Olympics - 1984, lithograph, 30x21.5”/ 76x55cm, signed by the artist

Viesulas_Romas_1984_Olympics_OL_22x30_E80-Web_Ready.jpg
Viesulas_Romas_1984_Olympics_OL_22x30_E80-Web_Ready.jpg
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Olympics - 1984, lithograph, 30x21.5”/ 76x55cm, signed by the artist

550.00 800.00

Olympics - 1984, lithograph, 30x21.5”/ 76x55cm, signed by the artist

Centennial Price: $550/ €475/ £425 unframed until 31 December 2018


Viesulas created the lithograph Olympics at Philadelphia's Brandywine Workshop in 1984. It was the very last imprint that he made. It is valued by the Workshop at $800. A number of this signed, limited edition lithographic print are being sold at a special price to raise funds towards a commemorative grant, a ‘diploma for displaced persons'. The family estate is grateful to the Brandywine Workshop and founder Allan Edmunds - a former student of Viesulas - for making the print available to raise funds in support of the celebration of Viesulas’ centenary, and in recognition of his many contributions to art and the artists in the Philadelphia community where he taught.


The lithograph was created to mark the 1984 Summer Olympics in Los Angeles, a sporting event that showcased both the promise of Olympic ideals, and simultaneously the ways in which Cold War ideology eclipsed these ideals. Fourteen Eastern bloc countries, led by the USSR, boycotted the Games of 1984, in symbolic retaliation for the US-led boycott of the 1980 Summer Olympics in Moscow. For Viesulas, an artist whose experience of exile from Soviet-occupied Lithuania framed his artistic career, this political game of tit-for-tat was a singular event. In the abstracted elements of the Olympic torch represented here, the beacon becomes instead a conflagration of youthful ambition and ancient calendar rites held aloft on a crutch. An upended roller skate, pre-Colombian sundials evoke the symbol of the Olympic rings, while the whole ensemble is suggestive of Lady Liberty’s torch. Here however, it is ablaze with the frustrated ambitions of athletes from both sides of the Iron Curtain, and redolent of our long history of repression of the human spirit by politics and ideology.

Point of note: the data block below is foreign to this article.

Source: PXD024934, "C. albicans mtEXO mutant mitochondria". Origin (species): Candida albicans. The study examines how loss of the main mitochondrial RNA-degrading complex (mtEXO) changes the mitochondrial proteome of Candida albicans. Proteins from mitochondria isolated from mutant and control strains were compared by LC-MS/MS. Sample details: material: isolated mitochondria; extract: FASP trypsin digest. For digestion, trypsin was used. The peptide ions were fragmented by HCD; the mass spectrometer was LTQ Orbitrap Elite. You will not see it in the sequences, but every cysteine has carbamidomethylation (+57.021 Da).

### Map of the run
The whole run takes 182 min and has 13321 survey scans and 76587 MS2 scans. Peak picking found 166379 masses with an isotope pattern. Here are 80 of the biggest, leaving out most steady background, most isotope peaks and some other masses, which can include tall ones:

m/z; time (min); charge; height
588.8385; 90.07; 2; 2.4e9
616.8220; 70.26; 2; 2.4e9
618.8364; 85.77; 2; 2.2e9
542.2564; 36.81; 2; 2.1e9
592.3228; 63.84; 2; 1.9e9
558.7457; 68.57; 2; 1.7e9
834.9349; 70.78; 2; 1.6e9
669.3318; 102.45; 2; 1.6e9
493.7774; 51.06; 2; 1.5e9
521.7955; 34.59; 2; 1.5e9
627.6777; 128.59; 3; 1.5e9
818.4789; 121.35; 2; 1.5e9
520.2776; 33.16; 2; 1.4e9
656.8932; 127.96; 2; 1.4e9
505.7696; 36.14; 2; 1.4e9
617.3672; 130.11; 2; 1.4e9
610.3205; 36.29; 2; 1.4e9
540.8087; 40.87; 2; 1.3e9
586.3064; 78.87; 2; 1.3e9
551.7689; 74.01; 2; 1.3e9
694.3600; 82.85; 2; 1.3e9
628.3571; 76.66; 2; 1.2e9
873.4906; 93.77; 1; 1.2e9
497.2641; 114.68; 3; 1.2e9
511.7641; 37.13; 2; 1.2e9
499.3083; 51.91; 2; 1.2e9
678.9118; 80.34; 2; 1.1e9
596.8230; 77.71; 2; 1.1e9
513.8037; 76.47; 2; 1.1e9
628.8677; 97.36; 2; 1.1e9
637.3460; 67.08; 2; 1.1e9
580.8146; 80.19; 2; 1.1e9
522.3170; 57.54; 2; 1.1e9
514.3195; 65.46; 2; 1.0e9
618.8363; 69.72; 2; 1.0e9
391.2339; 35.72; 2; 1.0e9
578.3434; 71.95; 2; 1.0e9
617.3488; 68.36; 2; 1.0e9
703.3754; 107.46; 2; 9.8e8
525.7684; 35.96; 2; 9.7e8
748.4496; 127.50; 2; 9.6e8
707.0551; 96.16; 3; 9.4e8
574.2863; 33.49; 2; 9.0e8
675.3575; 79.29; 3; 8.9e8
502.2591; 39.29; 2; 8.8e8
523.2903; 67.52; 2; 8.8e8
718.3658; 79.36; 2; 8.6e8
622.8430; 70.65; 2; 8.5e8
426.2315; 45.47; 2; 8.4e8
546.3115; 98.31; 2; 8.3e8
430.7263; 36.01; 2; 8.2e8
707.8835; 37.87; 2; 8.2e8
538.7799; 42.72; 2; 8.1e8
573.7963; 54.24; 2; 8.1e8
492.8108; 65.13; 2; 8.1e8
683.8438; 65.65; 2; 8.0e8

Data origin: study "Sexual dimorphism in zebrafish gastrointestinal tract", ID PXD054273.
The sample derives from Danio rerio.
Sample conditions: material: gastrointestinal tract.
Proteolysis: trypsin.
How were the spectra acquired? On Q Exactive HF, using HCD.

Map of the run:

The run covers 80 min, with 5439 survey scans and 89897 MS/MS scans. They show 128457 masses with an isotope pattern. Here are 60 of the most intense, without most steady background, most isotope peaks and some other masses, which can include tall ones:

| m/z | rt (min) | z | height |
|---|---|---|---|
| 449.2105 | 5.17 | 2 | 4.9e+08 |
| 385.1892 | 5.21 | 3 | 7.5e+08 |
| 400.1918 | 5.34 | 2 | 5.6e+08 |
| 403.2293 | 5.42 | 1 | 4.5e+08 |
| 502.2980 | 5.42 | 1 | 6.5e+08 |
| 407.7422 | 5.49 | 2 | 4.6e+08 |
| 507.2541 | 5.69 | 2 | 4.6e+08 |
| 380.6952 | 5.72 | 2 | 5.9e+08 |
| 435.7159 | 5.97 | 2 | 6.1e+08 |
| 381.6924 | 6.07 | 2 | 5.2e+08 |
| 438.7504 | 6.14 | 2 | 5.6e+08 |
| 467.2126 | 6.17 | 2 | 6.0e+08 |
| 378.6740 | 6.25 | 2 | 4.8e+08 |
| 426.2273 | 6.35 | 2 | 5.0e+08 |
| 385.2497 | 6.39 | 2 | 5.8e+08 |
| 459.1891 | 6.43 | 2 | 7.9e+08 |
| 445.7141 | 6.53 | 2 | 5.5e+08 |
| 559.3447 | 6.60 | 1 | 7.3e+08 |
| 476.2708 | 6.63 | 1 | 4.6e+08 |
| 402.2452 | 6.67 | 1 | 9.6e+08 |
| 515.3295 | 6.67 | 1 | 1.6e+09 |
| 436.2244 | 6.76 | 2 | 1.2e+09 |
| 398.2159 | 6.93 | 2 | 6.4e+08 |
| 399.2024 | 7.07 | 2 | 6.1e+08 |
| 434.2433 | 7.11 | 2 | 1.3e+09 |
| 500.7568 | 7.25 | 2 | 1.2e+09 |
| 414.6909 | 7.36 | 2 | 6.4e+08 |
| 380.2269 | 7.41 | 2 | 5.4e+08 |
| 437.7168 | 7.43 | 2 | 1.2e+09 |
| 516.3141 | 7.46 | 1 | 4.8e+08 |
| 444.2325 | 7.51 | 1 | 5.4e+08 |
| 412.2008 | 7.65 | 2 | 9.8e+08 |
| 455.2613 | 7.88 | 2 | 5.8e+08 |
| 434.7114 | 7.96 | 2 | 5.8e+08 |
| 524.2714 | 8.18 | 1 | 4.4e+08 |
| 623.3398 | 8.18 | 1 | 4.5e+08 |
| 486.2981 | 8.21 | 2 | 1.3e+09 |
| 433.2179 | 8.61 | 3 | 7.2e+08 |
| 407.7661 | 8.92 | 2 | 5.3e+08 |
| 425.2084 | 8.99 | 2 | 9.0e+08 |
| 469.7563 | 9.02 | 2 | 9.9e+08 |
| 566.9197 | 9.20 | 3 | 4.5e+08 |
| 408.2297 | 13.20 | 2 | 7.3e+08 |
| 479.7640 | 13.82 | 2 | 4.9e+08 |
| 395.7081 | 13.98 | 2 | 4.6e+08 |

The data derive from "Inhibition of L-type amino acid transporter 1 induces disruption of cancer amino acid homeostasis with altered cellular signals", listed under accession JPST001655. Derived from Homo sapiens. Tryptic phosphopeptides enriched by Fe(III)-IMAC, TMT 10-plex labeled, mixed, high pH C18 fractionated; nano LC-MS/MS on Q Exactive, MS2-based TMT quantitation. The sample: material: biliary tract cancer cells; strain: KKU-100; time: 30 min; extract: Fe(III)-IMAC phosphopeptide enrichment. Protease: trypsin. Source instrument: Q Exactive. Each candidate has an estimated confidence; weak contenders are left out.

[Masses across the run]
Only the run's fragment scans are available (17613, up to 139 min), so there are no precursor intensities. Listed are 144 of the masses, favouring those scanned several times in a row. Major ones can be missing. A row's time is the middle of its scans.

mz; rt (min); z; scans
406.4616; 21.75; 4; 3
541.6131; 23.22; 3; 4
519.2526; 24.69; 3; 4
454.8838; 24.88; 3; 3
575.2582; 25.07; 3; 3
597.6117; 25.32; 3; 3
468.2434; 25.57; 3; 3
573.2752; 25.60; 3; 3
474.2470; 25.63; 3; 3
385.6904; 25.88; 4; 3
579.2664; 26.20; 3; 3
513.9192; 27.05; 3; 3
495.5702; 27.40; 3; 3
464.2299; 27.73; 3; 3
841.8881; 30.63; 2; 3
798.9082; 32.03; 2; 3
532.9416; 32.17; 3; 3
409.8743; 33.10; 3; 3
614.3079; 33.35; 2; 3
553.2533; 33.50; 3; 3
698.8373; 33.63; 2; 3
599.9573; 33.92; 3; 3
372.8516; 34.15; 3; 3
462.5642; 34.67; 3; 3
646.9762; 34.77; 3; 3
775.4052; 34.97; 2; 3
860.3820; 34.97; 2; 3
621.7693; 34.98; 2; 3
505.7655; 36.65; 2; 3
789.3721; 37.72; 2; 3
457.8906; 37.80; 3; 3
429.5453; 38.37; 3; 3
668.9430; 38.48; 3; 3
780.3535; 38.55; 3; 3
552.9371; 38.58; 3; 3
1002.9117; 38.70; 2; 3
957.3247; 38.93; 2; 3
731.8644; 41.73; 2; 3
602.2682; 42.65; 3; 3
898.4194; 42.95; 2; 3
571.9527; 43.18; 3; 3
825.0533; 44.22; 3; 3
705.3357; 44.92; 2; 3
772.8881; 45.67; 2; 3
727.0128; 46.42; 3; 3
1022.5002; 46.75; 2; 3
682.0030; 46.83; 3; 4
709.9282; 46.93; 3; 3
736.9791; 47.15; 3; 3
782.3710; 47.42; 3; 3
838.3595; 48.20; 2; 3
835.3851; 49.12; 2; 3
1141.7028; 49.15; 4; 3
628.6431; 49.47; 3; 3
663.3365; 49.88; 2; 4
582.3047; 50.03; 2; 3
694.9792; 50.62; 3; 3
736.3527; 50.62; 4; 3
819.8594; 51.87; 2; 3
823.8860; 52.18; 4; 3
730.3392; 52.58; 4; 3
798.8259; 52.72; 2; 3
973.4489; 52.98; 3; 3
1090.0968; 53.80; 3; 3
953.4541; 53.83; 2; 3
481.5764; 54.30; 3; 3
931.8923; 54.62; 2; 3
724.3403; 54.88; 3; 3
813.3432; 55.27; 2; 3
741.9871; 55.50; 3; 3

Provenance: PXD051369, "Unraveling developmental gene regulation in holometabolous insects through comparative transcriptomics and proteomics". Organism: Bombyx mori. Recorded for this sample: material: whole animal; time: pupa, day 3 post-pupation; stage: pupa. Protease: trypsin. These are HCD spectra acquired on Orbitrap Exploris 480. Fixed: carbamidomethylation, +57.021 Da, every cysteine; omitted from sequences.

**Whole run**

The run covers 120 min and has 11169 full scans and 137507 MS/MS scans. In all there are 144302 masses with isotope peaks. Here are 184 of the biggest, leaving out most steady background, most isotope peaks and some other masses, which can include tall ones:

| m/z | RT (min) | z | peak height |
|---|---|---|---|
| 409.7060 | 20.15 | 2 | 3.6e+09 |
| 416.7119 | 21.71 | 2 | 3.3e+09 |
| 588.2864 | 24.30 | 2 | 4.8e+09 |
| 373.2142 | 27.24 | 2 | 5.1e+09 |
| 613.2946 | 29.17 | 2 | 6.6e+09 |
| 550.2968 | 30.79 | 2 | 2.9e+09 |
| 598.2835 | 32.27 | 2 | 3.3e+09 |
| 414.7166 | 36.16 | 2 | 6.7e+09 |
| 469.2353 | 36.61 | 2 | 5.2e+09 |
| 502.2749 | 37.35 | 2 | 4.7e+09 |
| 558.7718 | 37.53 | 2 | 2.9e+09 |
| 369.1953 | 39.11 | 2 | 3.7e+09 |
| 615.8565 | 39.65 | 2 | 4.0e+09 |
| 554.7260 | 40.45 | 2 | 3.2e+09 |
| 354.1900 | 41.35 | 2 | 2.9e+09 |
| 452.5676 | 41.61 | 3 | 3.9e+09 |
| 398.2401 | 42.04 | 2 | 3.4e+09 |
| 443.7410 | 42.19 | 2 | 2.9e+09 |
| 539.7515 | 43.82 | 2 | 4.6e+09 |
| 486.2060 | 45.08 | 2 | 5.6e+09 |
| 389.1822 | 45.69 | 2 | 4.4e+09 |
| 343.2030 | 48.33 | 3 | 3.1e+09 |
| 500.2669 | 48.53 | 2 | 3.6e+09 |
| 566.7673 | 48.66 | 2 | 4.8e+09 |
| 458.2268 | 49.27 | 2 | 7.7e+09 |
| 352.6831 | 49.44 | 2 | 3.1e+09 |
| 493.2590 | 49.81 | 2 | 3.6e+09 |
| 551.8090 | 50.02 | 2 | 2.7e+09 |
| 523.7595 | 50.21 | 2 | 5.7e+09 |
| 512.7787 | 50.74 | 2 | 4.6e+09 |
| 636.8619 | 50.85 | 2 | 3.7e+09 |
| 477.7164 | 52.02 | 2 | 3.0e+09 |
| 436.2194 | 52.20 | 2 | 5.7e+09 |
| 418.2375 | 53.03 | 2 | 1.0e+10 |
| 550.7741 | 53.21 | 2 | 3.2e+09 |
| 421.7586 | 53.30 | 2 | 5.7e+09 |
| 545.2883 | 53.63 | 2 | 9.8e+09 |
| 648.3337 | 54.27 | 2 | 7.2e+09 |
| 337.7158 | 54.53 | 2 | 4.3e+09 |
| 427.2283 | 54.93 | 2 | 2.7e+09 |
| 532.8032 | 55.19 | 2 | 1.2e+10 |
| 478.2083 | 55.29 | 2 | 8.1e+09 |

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Olympics - 1984, lithograph, 30x21.5”/ 76x55cm, signed by the artist

Centennial Price: $550/ €475/ £425 unframed until 31 December 2018

Viesulas created the lithograph Olympics at Philadelphia's Brandywine Workshop in 1984. It was the very last imprint that he made. It is valued by the Workshop at $800. A number of this signed, limited edition lithographic print are being sold at a special price to raise funds towards a commemorative grant, a ‘diploma for displaced persons'. The family estate is grateful to the Brandywine Workshop and founder Allan Edmunds - a former student of Viesulas - for making the print available to raise funds in support of the celebration of Viesulas’ centenary, and in recognition of his many contributions to art and the artists in the Philadelphia community where he taught.

The lithograph was created to mark the 1984 Summer Olympics in Los Angeles, a sporting event that showcased both the promise of Olympic ideals, and simultaneously the ways in which Cold War ideology eclipsed these ideals. Fourteen Eastern bloc countries, led by the USSR, boycotted the Games of 1984, in symbolic retaliation for the US-led boycott of the 1980 Summer Olympics in Moscow. For Viesulas, an artist whose experience of exile from Soviet-occupied Lithuania framed his artistic career, this political game of tit-for-tat was a singular event. In the abstracted elements of the Olympic torch represented here, the beacon becomes instead a conflagration of youthful ambition and ancient calendar rites held aloft on a crutch. An upended roller skate, pre-Colombian sundials evoke the symbol of the Olympic rings, while the whole ensemble is suggestive of Lady Liberty’s torch. Here however, it is ablaze with the frustrated ambitions of athletes from both sides of the Iron Curtain, and redolent of our long history of repression of the human spirit by politics and ideology.

Shipping $65/ €55/ £45, or collection in person. Please use CONTACT page to inquire.